The new ARC is not the first “Alliance of Reformed Churches” in recent decades. The congregations that formed the United Reformed Churches in North America (URCNA) first formed an ARC in the early 1990s as they worked through the question of whether to leave the Christian Reformed Church in North America. As the representative of the RCUS (a denomination just a few years younger than the RCA) to an ARC meeting in the early 90s, in Chicago, I gave them some friendly advice: read J. Gresham Machen. He diagnosed the nature of theological liberalism in 1923, in Christianity and Liberalism. Every member, minister, and elder of the ARC should get a copy and read it immediately. Most ARC readers, as they read it against the background of their exodus from the RCA, will likely say to themselves, “This book could have been written yesterday.” How do I know this? I know it because that was my response when I read it in 1980, when I was leaving broad evangelicalism. It is the response of almost every person with whom I have ever discussed the book. Machen diagnosed the nature of theological liberalism as brilliantly as anyone and he explained it and the alternative to theological liberalism clearly and concisely.

As mentioned above, the typical pattern (as happened to Machen himself) is for the theologically liberal mainline denominations is to punish the conservative remnant. The PCUSA put Machen on trial for refusing to abandon the Independent Board for Presbyterian Foreign Missions. Already in the early 20th century, the PCUSA was sending out foreign missionaries like Pearl S. Buck, who denied the essentials of the biblical and historic Christian faith. When the PCUSA would not do anything about (e.g., discipline the agency or Buck), Machen and others formed a competing board and that brought down the wrath of the Presbyterian powers that be.

My second piece of advice is to recognize how deeply you have been influenced by the RCA. Some of my brothers in the URCs think in binary terms: conservatives and liberals. This pattern is inadequate. There is always a transitional phased: broad evangelicalism. The CRC had entered that phase by 1968. At the time Machen and company were battling theological liberals in the 1920s and 30s they had two sets of opponents, the liberals and the evangelicals and arguably it was the evangelicals who did in Machen. The evangelicals profess the historic Christian faith but when push comes to shove, when called upon to choose between being ” culturally influential” and their profession of faith, they chose cultural influence. The PCA is facing this very challenge right now. On this please read or listen to Bob Godfrey on the myth of influence. See the resources below for more on this.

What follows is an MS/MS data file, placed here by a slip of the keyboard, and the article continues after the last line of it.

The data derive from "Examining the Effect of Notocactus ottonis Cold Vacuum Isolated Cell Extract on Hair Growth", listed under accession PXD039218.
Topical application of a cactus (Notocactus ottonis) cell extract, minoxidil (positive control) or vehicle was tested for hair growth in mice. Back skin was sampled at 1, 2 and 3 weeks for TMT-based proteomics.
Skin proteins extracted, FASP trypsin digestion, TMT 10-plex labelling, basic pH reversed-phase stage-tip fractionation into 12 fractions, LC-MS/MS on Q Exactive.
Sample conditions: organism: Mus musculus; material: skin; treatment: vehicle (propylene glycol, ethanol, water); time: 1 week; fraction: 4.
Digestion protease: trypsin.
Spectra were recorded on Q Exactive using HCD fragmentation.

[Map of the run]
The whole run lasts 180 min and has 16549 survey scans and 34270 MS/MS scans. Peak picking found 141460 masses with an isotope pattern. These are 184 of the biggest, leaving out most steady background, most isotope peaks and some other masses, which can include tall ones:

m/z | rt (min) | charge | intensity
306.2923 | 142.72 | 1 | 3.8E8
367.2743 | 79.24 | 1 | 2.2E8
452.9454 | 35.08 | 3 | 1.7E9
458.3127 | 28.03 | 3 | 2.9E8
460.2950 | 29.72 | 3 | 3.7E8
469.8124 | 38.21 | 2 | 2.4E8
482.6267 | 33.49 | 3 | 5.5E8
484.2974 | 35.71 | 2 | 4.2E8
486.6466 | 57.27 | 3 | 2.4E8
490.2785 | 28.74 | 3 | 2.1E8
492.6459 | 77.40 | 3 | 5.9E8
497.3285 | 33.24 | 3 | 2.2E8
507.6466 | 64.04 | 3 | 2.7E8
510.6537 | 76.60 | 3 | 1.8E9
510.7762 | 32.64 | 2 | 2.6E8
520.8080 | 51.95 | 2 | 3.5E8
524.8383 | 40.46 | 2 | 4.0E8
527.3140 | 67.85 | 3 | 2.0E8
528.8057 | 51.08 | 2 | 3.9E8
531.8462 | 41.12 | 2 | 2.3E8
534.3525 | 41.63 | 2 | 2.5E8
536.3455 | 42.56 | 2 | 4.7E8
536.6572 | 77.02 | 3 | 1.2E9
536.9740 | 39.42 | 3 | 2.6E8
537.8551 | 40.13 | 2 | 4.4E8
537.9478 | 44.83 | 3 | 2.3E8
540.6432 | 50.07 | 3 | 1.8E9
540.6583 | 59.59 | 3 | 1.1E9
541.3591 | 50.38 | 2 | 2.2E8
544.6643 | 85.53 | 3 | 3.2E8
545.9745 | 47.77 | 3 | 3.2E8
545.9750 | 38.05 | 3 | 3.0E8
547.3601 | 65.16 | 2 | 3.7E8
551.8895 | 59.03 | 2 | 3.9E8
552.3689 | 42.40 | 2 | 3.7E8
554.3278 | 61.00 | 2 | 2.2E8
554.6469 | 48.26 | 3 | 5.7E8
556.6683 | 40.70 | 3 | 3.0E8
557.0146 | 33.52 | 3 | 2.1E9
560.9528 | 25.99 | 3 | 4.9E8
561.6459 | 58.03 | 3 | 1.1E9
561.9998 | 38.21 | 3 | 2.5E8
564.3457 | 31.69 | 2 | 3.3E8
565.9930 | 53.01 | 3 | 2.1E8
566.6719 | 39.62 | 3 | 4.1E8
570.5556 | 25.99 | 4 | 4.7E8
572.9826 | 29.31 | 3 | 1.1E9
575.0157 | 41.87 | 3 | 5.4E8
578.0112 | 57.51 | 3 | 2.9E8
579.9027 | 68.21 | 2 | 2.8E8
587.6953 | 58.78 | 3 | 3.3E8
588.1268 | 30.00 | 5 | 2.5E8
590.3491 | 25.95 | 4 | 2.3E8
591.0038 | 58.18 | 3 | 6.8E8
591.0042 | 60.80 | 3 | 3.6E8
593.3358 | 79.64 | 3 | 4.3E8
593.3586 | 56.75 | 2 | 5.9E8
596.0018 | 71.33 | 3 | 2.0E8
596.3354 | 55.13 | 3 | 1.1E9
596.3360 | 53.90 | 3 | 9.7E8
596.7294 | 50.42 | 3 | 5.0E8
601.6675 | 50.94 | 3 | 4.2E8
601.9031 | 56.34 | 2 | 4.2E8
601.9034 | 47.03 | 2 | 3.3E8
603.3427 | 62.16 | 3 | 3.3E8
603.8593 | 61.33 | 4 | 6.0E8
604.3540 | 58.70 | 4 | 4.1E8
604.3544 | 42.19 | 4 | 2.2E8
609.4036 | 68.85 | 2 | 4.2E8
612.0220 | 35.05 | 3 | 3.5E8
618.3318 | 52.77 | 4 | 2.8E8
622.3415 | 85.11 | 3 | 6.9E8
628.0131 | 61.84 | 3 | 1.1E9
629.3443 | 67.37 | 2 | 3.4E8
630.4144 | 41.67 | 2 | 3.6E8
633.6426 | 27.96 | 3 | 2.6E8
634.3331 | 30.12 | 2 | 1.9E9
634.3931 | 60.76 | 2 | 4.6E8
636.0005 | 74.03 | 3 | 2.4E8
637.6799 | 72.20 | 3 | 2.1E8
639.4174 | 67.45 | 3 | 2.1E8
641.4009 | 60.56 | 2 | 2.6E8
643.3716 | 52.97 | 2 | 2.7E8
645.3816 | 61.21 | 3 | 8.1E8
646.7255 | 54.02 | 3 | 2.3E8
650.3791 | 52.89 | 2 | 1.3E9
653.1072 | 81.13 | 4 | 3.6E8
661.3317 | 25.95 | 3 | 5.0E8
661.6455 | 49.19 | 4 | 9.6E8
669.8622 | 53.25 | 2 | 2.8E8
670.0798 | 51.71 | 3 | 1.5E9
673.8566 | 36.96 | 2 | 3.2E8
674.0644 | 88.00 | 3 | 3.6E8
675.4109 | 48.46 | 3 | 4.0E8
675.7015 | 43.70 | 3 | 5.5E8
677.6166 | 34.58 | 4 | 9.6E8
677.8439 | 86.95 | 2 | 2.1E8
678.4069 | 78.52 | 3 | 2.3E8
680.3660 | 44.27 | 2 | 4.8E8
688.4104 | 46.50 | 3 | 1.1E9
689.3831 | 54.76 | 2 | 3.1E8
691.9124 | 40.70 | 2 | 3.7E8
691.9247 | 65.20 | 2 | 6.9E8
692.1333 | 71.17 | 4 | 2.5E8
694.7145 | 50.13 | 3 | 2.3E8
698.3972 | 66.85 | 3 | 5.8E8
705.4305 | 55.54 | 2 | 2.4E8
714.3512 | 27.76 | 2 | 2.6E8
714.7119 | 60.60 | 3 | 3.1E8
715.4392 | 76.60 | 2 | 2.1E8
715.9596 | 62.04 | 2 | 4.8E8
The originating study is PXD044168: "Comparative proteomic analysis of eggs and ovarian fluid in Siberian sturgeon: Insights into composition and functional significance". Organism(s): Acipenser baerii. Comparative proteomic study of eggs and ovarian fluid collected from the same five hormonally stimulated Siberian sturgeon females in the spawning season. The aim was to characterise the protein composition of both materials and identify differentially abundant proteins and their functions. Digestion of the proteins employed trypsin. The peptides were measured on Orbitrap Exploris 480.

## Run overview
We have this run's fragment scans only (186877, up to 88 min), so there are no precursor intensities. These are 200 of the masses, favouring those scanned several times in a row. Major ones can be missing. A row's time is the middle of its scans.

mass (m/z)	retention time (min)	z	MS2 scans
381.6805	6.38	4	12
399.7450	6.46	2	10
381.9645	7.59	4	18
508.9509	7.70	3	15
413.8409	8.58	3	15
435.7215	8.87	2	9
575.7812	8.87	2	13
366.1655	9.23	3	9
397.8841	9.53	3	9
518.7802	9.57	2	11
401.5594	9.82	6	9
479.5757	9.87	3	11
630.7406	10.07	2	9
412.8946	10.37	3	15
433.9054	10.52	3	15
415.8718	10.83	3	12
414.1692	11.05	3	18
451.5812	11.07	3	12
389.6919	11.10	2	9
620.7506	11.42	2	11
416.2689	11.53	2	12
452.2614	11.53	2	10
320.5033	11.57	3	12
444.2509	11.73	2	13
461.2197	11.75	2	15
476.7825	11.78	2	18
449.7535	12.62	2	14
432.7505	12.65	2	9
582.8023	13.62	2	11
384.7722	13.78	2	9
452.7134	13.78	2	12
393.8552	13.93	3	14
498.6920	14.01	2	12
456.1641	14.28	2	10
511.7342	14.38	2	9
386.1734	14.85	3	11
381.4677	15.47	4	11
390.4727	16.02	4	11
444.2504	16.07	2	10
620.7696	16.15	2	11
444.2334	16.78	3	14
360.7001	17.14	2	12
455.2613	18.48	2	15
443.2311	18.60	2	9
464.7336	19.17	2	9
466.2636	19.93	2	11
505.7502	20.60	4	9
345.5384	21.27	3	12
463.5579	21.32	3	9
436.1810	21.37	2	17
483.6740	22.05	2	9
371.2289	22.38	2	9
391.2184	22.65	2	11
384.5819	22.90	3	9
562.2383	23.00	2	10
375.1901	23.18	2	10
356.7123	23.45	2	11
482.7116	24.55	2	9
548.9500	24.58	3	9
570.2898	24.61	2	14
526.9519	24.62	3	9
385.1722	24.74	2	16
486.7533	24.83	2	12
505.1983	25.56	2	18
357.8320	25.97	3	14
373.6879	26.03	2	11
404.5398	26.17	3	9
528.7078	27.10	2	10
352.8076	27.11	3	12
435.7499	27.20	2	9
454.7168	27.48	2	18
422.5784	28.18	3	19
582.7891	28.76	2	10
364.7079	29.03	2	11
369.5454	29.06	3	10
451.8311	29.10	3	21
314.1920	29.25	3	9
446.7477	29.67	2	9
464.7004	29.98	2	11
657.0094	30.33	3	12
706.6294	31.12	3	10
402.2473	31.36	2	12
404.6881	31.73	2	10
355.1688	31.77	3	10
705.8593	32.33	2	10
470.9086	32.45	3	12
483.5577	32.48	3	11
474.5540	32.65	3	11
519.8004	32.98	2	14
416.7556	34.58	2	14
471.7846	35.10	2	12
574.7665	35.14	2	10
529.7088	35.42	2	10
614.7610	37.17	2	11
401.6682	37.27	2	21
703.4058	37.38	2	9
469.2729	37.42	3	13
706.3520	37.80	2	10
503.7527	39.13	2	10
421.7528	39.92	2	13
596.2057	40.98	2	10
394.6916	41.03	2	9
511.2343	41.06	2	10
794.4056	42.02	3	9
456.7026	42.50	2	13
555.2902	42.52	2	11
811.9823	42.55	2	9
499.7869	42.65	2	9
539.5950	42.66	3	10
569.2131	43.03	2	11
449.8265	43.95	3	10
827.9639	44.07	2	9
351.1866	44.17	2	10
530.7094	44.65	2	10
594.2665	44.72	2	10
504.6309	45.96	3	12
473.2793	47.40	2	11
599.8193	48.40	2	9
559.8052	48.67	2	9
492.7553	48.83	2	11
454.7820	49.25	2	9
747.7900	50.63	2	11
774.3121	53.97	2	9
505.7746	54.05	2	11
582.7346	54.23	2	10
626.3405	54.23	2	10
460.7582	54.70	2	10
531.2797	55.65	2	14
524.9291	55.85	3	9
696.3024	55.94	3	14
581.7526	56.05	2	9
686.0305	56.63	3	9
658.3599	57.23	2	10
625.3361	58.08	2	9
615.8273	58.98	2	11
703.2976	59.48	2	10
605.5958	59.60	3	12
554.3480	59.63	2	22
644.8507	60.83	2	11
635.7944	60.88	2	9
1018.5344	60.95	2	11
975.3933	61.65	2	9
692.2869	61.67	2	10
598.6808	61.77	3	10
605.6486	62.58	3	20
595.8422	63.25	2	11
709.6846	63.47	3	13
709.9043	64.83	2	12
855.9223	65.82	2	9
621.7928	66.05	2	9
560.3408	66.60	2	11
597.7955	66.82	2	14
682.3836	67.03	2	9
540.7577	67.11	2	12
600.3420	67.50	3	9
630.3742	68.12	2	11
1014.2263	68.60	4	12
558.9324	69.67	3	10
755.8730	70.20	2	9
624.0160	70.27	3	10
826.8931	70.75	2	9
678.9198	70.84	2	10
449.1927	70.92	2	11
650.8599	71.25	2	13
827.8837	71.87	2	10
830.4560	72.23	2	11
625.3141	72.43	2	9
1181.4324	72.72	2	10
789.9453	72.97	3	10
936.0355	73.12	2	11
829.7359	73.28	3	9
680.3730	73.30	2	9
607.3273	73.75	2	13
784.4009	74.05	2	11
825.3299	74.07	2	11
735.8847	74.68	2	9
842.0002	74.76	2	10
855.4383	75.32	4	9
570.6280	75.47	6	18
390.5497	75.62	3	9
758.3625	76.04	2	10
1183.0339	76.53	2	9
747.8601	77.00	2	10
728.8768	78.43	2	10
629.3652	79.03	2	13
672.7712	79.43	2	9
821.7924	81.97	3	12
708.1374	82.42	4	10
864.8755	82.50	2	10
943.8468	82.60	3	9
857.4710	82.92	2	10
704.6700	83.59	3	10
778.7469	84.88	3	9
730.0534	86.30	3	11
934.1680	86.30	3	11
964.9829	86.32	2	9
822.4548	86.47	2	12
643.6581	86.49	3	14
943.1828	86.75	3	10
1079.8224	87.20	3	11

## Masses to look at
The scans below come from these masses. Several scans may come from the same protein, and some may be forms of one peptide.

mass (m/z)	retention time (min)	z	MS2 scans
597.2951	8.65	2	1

Until now, the RCA has not been entirely theologically liberal but it has been broadly evangelical with a strong liberal influence. One indicator of the influence of broad evangelicalism upon the RCA and the exiting ARC congregations is the status given to the Heidelberg Catechism, the Belgic Confession, and the Canons of Dort. When was the last time your consistory meditated on the Heidelberg, the Belgic, or the Canons? If you gave a quiz to an ARC consistory how many of the ministers and elders could demonstrate a solid grasp of the Confession, the Catechism, and the Canons? It is not unknown for RCA congregations to have functionally Baptist or Pentecostal leadership. Such is utterly incompatible with the Confession, the Catechism, and the Canons and it is another indicator of the influence of broad, pragmatic, American evangelicalism.

In view of the influence of broad evangelicalism, my third piece of advice is to read D. G. Hart, The Lost Soul of American Protestantism. For those who want to be Reformed, especially for those emerging from the mainline or the borderline, this book is an indispensable as Machen’s Christianity and Liberalism. In it Hart describes how the evangelicals, more than the liberals, led to the downfall of the mainline.

Fourth, if the ARC is to survive and to be a confessional Reformed denomination, it must take up the Catechism, Confession, and Canons again. To the degree they remain mere “historic witnesses” to the Reformed faith, i.e., museum pieces, the ARC is doomed to repeat the history of the mainline. If the ARC chooses not to take them seriously and to heart, she shall have turned the clock back 25 years but she shall not have changed trajectory and in 25 years or fewer, she will find herself facing another schism, more heartache, and starting from scratch again.

©R. Scott Clark. All Rights Reserved.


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  • R. Scott Clark